The Christmas scene birth of Jesus (Lk 2:7-2:7)

“Mary gave birth

To her first-born son.

She wrapped him

In bands

Of swaddling cloths.

She laid him

In a manger,

Because there was

No place

For them

In the inn.”

 

καὶ ἔτεκεν τὸν υἱὸν αὐτῆς τὸν πρωτότοκον, καὶ ἐσπαργάνωσεν αὐτὸν καὶ ἀνέκλινεν αὐτὸν ἐν φάτνῃ, διότι οὐκ ἦν αὐτοῖς τόπος ἐν τῷ καταλύματι.

 

Luke explained in great detail about the birth of Jesus, his clothing, and the manger, that has become the famous Christmas scene that most have come to know and love.  Matthew, chapter 2:1, had no details like this in his story about the birth of Jesus, while Mark and John had no infancy narratives at all.  In fact, Matthew said that the Magi visited Mary and the child in a house in chapter 2:11, not a manger.  Luke reported that Mary gave birth to her first-born son (καὶ ἔτεκεν τὸν υἱὸν αὐτῆς τὸν πρωτότοκον).  Did that imply that there were other children?  Within the Jewish tradition, the first-born male child would be dedicated to God with special legal and family rights, as indicated in Exodus, chapter 13:2, where Yahweh got the first-born of everything, as a consecration to God.  In Numbers, chapter 3:12, the Levites take the place of the first born as a dedication to God.  In Deuteronomy, chapter 21:17, the first born had all the rights versus the other children.  Mary wrapped the baby Jesus with bands of cloth or swaddling clothes (καὶ ἐσπαργάνωσεν αὐτὸν), as it is often called.  These tight bands of cloth kept the arms and legs of the newborn from wailing away, while also keeping the child warm.  Then Mary laid him in a manger (καὶ ἀνέκλινεν αὐτὸν ἐν φάτνῃ), because there was no place for them in the lodging inn (διότι οὐκ ἦν αὐτοῖς τόπος ἐν τῷ καταλύματι).  This manger (ἐν φάτνῃ) was a feeding trough for horses and cattle.  Thus, Jesus was born in a place where animals would feed.  He then would offer himself as the bread of life.  Apparently, they were in a barn because there were no appropriate lodging places for a pregnant expecting woman.  There was no indication that Joseph had other relatives in Bethlehem where they might stay.  Just by coincidence, I am posting this blog on December 24, 2018, Christmas Eve.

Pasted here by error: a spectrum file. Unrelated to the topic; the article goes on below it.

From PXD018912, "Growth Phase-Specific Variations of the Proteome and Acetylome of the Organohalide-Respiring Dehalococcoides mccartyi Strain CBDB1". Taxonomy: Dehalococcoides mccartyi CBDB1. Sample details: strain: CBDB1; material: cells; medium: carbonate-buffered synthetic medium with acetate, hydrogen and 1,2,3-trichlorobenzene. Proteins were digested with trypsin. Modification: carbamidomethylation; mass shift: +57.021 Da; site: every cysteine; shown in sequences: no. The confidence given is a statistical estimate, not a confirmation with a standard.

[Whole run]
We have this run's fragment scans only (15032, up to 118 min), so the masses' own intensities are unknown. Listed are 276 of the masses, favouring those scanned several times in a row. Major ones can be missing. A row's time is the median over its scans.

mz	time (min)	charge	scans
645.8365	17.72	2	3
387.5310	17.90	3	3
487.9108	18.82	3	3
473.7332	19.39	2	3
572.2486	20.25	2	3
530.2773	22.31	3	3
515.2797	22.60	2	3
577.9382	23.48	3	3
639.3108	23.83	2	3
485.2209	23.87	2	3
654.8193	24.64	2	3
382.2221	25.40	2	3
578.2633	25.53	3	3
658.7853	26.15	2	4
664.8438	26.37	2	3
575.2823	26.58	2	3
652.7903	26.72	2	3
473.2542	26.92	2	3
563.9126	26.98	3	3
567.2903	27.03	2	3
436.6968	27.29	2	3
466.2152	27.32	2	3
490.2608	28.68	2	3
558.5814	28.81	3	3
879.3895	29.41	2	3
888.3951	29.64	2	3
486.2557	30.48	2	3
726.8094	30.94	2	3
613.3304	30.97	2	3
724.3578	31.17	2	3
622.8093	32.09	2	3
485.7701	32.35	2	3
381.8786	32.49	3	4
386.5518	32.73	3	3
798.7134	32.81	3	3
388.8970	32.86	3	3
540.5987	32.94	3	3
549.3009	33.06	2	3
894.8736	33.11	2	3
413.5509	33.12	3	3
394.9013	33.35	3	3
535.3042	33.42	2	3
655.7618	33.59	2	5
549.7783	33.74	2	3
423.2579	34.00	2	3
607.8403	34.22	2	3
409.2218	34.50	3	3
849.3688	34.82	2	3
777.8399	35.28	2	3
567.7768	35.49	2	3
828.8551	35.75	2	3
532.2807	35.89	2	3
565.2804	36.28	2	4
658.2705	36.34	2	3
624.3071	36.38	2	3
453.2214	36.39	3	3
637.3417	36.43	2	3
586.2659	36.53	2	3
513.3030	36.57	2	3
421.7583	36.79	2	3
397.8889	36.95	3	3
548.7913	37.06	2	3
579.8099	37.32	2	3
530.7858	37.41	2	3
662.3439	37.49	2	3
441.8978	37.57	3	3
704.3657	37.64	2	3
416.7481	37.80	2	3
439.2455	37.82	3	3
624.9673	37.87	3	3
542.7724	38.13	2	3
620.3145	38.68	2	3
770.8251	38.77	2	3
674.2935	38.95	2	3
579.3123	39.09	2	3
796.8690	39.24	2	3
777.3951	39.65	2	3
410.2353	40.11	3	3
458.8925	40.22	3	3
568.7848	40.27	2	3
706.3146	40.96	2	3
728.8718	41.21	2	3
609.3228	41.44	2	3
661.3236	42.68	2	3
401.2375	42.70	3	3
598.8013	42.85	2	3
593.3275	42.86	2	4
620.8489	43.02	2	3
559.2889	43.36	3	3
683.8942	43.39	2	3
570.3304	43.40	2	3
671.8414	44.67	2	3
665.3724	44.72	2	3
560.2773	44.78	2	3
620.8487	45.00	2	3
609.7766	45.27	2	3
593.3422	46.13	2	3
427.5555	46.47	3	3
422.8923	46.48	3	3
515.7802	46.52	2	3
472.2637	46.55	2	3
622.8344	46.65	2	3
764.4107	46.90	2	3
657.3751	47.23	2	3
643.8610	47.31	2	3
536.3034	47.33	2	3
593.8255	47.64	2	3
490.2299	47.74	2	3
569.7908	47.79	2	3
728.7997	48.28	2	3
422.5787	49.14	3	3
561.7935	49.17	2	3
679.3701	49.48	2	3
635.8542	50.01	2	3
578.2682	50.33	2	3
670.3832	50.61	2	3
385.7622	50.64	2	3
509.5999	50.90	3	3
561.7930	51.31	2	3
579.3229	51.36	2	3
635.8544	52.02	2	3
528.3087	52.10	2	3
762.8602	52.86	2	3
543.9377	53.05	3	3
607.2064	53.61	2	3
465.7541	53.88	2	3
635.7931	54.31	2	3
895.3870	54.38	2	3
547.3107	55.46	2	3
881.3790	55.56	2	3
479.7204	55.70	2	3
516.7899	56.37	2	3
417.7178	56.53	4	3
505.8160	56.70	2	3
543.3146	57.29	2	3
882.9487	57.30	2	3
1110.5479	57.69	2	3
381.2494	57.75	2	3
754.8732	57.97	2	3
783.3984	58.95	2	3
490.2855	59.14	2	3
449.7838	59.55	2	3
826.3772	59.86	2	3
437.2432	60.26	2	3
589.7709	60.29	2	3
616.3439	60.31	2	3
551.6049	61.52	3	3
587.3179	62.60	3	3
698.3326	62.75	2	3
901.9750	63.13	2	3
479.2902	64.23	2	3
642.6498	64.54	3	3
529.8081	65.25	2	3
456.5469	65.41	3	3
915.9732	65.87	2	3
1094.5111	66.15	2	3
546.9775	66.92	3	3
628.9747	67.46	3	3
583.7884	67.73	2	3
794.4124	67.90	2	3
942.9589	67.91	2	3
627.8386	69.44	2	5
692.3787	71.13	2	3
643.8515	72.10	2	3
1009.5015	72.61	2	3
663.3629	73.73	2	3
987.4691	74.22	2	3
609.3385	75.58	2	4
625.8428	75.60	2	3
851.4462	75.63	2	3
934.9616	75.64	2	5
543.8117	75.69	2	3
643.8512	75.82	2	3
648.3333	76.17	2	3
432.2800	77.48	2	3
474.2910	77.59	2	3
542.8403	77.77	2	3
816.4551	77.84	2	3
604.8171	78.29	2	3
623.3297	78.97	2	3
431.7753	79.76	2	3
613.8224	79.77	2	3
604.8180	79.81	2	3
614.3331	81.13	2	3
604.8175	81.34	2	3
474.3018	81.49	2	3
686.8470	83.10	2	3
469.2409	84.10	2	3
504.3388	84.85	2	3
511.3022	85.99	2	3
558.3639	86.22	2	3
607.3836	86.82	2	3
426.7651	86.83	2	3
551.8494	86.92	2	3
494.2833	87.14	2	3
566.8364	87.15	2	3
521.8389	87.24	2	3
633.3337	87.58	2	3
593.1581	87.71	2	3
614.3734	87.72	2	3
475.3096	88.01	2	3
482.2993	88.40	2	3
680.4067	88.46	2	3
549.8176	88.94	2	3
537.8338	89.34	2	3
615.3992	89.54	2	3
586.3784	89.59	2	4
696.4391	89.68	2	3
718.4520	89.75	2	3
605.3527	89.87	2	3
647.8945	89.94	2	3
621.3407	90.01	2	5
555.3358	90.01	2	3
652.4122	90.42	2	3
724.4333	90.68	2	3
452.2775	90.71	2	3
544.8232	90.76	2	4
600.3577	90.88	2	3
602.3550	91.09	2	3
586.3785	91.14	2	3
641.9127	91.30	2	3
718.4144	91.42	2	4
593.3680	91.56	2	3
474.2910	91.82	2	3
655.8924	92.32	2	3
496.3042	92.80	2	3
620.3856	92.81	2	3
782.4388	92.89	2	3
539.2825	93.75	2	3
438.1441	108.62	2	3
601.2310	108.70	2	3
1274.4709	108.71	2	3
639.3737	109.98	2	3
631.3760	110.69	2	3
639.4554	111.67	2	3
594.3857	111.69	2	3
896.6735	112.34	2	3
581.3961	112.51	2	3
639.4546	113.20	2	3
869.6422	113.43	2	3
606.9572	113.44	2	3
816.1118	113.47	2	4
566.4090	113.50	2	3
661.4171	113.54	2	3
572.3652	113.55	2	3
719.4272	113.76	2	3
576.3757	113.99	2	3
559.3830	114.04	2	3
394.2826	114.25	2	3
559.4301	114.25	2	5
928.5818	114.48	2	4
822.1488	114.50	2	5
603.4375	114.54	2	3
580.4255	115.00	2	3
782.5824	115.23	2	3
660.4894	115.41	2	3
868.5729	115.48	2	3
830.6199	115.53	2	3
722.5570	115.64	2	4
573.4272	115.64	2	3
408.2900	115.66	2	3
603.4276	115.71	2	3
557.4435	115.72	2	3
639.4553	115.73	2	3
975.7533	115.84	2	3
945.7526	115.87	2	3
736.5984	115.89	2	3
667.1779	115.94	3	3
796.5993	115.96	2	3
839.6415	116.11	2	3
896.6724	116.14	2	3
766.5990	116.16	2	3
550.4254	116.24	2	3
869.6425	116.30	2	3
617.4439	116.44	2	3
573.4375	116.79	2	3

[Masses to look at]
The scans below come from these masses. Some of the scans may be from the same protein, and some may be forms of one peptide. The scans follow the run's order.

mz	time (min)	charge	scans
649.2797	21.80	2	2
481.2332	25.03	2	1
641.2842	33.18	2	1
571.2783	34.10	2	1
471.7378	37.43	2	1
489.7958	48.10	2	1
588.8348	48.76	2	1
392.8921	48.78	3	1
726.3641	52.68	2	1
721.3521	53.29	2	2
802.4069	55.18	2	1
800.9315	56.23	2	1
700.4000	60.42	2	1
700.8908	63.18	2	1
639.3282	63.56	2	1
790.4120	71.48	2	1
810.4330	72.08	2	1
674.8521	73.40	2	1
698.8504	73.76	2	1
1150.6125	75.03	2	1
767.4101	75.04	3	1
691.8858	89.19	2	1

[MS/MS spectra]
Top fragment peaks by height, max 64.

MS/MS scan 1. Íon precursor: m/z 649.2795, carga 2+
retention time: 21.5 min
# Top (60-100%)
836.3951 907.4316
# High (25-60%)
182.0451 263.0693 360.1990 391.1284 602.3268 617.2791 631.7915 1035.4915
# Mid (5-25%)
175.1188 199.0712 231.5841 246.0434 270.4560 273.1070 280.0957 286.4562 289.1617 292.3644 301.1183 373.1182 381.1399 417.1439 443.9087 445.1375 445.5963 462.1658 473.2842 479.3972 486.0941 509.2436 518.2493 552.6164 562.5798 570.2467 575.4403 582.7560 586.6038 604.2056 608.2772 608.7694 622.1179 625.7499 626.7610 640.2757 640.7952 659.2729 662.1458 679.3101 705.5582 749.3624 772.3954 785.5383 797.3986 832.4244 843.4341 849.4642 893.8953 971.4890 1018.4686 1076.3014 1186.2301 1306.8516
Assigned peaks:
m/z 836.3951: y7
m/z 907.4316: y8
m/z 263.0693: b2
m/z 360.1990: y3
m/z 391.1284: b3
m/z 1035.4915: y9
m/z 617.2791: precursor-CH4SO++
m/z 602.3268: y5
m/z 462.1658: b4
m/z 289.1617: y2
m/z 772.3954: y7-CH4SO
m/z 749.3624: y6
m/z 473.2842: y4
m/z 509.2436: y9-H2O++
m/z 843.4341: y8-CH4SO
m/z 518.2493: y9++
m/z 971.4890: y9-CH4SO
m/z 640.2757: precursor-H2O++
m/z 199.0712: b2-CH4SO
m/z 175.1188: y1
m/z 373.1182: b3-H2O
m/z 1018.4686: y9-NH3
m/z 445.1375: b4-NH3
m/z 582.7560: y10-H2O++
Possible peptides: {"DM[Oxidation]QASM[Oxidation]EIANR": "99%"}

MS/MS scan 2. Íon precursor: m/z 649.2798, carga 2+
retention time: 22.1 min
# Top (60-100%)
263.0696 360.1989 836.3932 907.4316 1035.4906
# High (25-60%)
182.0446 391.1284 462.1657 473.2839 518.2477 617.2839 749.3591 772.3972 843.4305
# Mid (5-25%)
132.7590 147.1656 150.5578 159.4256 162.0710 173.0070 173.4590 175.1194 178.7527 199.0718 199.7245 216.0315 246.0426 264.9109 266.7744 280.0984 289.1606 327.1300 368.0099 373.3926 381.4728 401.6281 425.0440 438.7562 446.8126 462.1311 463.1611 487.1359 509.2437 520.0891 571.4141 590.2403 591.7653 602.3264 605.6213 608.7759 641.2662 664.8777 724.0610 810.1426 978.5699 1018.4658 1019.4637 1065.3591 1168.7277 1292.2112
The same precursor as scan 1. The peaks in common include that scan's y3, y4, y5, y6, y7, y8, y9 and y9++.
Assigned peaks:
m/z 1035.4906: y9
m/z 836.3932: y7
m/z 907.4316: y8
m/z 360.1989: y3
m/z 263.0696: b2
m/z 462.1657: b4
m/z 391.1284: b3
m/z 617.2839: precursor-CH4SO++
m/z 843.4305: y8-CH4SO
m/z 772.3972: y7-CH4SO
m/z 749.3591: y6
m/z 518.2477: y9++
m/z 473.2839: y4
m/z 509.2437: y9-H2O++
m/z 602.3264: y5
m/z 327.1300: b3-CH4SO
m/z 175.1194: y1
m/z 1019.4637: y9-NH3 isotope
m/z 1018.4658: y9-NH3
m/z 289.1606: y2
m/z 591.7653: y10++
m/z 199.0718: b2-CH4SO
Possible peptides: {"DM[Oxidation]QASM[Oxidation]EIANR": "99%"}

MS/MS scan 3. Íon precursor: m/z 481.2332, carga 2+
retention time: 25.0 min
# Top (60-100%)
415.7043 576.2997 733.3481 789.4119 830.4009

The story of Judas Maccabeus (2 Macc 2:19-2:22)

“This is the story of Judas Maccabeus and his brothers. This is about the purification of the great temple and the dedication of the altar. Further there is an explanation of the wars against Antiochus Epiphanes and his son Eupator. There were appearances that came from heaven to those who fought bravely for Judaism. Although few in number, they seized the whole land and pursued the barbarian hordes. They regained possession of the temple famous throughout the world. They freed the city. They re-established the laws that were about to be abolished. The Lord with great kindness became gracious to them.”

For the first time, we have a biblical author tell us what he is going to do. This style is based on the custom of Greek historians. He summarized what he was going to do. This is the story of Judas Maccabeus and his brothers. They purified the Temple and dedicated the altar. They fought wars with King Antiochus IV and his son, King Antiochus V. There was heavenly help for the Jews. Although small in number, they chased the barbarian hordes. They took possession of the Temple and freed the holy city of Jerusalem. They reestablished the laws because God was kind to them. This so-called historical work has a clear Theo-centric basis. God was on their side.

The importance of fire to Moses and Solomon (2 Macc 2:9-2:12)

“It was also made clear

That being possessed of wisdom,

Solomon offered sacrifice for the dedication

And completion of the temple.

Just as Moses prayed to the Lord,

Fire came down from heaven

And devoured the sacrifices.

So also Solomon prayed,

And the fire came down

The fire consumed the whole burnt offerings.

Moses said.

‘They were consumed

Because the sin offering had not been eaten.’

Likewise Solomon also kept the eight days.”

There is no question that the wise King Solomon offered a great sacrifice for the dedication and completion of the Temple in 1 Kings, chapters 5-9. When Moses prayed, the Lord sent fire from heaven to devour the sacrifices as in Leviticus, chapter 10. The same thing happened to King Solomon who also had an 8 day celebration.